Financing Veterinary Equipment
Many different types of equipment are needed in veterinary practice, from copy machines to ultrasounds. Some equipment needs to be replaced fairly frequently, and some has a long, usable life. Deciding whether your business should lease equipment or buy it outright depends on your unique situation.
Leasing equipment can be a good option for those who have limited capital or who need equipment that must be upgraded every few years. Purchasing equipment can be a better option for businesses with cash reserves or when the equipment is expected to remain in service for more than five years.
Beyond simply weighing the obvious costs of buying or leasing a piece of equipment, you also need to consider the expected costs of maintenance, available tax deductions, the flexibility of the financing terms and the expected life of the asset. By considering the pros and cons of leasing versus buying, you might find that the cost-benefit of one option strongly outweighs the other.
Leasing the equipment that you need preserves capital and provides flexibility, but that is almost always more expensive than purchasing it. Leasing allows you to acquire assets with minimal initial cash outlay, as equipment leases rarely require a down payment. For practices with slim cash flow, this can be an advantage. Lease payments can usually be deducted as business expenses on your tax return, reducing the net cost of your lease.
By contrast, when you purchase equipment, even with a loan, your payments come directly from your taxable “bottom line.” If you have a marginal credit score or need a longer term to lower your monthly costs, a lease’s flexibility can be a significant advantage.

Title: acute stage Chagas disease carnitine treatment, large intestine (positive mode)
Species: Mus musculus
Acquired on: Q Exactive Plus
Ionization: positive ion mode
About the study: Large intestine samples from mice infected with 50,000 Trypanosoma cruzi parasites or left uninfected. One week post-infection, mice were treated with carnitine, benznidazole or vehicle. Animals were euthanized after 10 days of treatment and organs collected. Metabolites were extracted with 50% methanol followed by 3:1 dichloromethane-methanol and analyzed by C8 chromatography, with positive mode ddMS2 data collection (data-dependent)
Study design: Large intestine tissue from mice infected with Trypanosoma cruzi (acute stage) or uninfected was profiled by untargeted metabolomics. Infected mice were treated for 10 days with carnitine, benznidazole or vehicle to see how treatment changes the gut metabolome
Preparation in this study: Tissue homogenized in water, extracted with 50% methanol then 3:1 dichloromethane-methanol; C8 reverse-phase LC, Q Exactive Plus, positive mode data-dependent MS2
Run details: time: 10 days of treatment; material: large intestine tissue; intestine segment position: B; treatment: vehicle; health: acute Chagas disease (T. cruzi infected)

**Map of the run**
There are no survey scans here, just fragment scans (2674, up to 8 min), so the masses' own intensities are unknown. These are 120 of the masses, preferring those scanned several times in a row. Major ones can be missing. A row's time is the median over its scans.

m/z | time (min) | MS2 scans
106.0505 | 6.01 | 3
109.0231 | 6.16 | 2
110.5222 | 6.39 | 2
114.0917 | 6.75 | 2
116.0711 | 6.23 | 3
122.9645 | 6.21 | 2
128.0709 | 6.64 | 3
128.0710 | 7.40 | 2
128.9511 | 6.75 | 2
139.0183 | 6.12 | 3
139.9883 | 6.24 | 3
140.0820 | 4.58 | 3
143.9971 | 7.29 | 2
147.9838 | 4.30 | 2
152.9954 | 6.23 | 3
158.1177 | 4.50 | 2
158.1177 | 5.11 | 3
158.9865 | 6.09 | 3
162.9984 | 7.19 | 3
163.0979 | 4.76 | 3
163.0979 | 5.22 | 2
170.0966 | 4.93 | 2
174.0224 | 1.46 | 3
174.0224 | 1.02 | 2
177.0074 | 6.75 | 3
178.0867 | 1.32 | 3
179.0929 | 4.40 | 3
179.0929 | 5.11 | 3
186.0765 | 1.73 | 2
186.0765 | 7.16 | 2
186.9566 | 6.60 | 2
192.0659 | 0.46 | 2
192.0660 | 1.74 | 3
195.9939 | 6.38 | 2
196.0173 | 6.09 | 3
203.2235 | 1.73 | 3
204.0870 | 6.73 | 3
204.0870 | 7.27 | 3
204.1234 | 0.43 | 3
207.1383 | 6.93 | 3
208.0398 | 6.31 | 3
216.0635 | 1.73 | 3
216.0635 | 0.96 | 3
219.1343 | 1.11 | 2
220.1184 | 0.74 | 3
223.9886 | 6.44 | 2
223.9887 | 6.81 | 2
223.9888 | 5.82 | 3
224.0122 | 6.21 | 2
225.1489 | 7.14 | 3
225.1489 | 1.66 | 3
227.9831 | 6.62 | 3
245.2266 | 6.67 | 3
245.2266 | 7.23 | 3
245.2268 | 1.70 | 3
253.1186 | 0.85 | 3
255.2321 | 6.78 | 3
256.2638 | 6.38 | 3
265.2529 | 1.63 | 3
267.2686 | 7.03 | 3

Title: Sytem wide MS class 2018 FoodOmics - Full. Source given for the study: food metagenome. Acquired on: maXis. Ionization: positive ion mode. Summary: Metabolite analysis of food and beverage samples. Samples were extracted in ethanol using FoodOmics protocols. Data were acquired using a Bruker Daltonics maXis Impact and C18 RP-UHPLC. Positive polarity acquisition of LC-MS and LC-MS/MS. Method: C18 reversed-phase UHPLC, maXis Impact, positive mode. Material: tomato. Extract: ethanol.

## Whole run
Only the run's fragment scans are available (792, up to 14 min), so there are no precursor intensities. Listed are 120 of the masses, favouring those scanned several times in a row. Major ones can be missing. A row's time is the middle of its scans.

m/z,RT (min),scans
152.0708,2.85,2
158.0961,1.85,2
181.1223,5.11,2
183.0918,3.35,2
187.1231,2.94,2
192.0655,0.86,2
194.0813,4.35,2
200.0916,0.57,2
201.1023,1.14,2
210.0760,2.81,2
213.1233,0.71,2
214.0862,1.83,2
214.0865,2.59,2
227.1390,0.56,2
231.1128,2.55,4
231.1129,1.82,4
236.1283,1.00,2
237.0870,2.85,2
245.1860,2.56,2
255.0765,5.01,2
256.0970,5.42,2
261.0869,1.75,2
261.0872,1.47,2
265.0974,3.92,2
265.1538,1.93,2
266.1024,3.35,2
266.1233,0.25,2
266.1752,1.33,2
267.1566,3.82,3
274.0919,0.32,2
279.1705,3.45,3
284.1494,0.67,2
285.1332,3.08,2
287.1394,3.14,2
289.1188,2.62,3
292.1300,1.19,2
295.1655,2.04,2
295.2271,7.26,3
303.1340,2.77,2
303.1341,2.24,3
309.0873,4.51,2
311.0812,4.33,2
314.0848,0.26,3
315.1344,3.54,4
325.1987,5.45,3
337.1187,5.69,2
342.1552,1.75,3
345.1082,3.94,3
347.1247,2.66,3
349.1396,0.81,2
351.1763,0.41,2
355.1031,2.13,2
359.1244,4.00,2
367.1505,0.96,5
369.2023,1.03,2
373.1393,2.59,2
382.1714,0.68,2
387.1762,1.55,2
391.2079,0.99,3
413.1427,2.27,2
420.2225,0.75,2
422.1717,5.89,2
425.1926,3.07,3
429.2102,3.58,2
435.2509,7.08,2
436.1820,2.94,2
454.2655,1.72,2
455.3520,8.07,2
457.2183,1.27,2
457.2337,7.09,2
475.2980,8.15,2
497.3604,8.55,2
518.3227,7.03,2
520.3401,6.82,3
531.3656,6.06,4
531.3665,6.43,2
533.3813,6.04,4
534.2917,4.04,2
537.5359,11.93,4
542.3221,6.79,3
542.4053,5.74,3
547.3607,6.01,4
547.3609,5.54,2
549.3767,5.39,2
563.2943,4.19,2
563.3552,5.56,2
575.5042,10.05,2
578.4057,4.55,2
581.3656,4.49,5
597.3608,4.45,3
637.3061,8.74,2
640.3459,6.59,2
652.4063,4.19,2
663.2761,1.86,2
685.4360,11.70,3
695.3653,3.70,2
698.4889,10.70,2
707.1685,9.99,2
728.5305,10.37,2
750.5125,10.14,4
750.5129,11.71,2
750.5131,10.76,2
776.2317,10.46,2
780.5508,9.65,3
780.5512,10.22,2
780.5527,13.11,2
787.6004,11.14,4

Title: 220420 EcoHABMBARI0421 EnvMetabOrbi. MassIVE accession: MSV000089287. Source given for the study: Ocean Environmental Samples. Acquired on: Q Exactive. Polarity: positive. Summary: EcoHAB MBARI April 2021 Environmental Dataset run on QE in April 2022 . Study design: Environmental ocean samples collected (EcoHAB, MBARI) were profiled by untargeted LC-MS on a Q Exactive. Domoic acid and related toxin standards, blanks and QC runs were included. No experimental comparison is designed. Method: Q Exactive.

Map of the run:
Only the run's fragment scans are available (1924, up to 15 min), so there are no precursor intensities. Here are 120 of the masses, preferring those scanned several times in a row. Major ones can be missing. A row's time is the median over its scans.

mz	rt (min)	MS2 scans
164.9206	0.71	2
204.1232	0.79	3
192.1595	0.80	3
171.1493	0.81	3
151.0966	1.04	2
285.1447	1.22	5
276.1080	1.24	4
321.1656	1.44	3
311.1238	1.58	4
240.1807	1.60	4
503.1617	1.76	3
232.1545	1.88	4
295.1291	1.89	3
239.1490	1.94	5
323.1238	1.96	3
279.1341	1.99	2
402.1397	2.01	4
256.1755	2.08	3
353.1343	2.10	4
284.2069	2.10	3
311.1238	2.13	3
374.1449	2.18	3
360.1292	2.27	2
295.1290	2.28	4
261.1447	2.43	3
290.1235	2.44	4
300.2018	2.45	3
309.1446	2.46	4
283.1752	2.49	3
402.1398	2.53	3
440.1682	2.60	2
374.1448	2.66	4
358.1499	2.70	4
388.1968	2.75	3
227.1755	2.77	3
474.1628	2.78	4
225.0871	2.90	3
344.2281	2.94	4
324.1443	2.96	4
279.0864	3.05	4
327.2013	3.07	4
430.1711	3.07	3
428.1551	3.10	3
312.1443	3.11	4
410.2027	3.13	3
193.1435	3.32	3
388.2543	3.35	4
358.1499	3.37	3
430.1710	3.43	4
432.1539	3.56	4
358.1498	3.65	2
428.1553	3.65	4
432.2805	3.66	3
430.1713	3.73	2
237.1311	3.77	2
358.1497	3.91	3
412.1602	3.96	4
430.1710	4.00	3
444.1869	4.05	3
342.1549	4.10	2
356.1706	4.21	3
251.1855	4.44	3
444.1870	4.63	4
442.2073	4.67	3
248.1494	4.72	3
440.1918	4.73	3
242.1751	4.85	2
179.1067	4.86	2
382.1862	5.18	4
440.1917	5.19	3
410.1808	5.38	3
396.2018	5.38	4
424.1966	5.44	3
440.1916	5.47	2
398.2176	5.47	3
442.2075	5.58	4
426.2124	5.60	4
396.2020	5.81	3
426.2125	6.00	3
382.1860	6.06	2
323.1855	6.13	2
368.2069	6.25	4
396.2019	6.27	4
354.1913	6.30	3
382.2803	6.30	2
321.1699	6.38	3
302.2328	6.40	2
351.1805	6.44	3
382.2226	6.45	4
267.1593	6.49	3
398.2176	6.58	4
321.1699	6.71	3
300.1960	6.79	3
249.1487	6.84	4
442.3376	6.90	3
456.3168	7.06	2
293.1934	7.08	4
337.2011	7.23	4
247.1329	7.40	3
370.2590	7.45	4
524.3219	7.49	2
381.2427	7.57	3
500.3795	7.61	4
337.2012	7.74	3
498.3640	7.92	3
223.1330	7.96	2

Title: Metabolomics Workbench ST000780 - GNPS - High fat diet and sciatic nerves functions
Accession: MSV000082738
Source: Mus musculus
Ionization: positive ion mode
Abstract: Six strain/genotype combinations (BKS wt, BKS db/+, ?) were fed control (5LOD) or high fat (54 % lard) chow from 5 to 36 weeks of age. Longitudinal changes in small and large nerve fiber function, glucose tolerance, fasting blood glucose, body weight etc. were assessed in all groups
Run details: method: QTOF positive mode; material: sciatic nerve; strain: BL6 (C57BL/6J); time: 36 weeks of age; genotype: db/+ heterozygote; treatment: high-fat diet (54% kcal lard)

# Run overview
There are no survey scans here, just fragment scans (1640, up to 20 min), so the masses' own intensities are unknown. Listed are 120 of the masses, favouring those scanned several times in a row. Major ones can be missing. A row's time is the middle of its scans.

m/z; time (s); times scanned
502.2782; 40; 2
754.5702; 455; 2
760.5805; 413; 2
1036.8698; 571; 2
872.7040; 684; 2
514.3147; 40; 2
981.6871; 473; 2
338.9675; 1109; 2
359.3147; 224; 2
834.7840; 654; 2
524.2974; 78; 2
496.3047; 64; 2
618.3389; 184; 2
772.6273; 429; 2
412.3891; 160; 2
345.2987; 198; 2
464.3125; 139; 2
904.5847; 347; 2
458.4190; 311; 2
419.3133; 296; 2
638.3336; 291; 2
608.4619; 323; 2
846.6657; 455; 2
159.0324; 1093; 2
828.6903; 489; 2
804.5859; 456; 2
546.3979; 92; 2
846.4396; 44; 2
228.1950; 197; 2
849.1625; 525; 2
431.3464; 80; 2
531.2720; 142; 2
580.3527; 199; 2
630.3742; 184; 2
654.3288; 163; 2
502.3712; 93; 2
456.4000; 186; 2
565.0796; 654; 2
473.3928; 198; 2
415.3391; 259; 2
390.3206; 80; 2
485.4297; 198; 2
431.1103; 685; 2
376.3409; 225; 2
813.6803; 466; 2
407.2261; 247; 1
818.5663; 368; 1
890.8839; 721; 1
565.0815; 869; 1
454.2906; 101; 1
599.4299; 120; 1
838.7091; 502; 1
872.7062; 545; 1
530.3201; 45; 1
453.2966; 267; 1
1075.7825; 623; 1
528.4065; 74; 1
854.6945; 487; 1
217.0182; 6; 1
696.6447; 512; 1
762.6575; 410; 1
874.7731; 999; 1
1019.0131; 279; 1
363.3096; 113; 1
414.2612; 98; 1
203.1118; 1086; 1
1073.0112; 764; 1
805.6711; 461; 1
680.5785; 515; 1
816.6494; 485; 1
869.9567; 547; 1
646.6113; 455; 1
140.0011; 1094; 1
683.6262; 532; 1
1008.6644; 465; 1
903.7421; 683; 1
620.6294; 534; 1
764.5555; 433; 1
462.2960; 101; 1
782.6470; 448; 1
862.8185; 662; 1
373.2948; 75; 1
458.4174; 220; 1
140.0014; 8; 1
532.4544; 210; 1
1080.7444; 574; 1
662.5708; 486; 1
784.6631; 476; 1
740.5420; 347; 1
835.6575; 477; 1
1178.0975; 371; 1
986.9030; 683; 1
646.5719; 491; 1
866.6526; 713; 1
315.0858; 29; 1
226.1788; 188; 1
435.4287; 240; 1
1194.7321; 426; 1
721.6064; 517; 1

As veterinary equipment has become more technical, the problem of obsolescence is significant. Leasing can allow for easier upgrading of equipment. Leasing items such as photocopiers or laboratory equipment allows an upgrade to a new model as soon as your lease expires. In addition, with leasing, you typically don’t pay for maintenance. If something malfunctions, the leasing company is responsible for fixing the equipment or providing you with another.
However, with leasing, you are not building equity because you don’t own the asset. Sometimes a lease provides for an inexpensive buyout at the end of the term. In that case, you might pay higher interest, but you will have an expense on your income statement, and you can retain the equipment, if you desire to, at the end of the lease.
While both leasing and buying equipment with a loan obligate you to make payments for the entire financing period even if you stop using the equipment, some leases give you the option to cancel the lease if the equipment you leased is no longer necessary. However, it is important to note that early termination fees almost always apply.
The most obvious advantage of purchasing equipment is that you gain an asset with value. When the purchased item’s value will not erode substantially with use, it will allow an exchange of this value as a “trade-in” on a technologically updated model in the future.
An example of a piece of equipment that is best purchased is an ambulatory practice vehicle. In addition, necessary equipment items that have obvious obsolescence but are not expensive (such as computers) should be purchased rather than leased in order to get the best value. Other items, such as office furniture, should be purchased because of their long-expected lifespan.
Buying equipment for your practice outright might not be an option because the cash is simply not available. If you plan to finance a purchase and make monthly payments, most lenders require a down payment of around 20%. Section 179 of the Internal Revenue Code allows you to fully deduct the cost of some newly purchased assets in the first year they are placed into service. In 2018, you can deduct up to $1 million of equipment. The Section 179 provision can give you substantial tax savings when you make purchases for your business.
When deciding whether to buy or lease a particular piece of business equipment, include tax considerations, costs of maintenance and potential resale value. Consider the expected life of the purchased asset, and do not finance purchases over terms that exceed the expected lifespan.
Calculate the potential revenue derived from using this equipment and the overall monthly cash outlay required.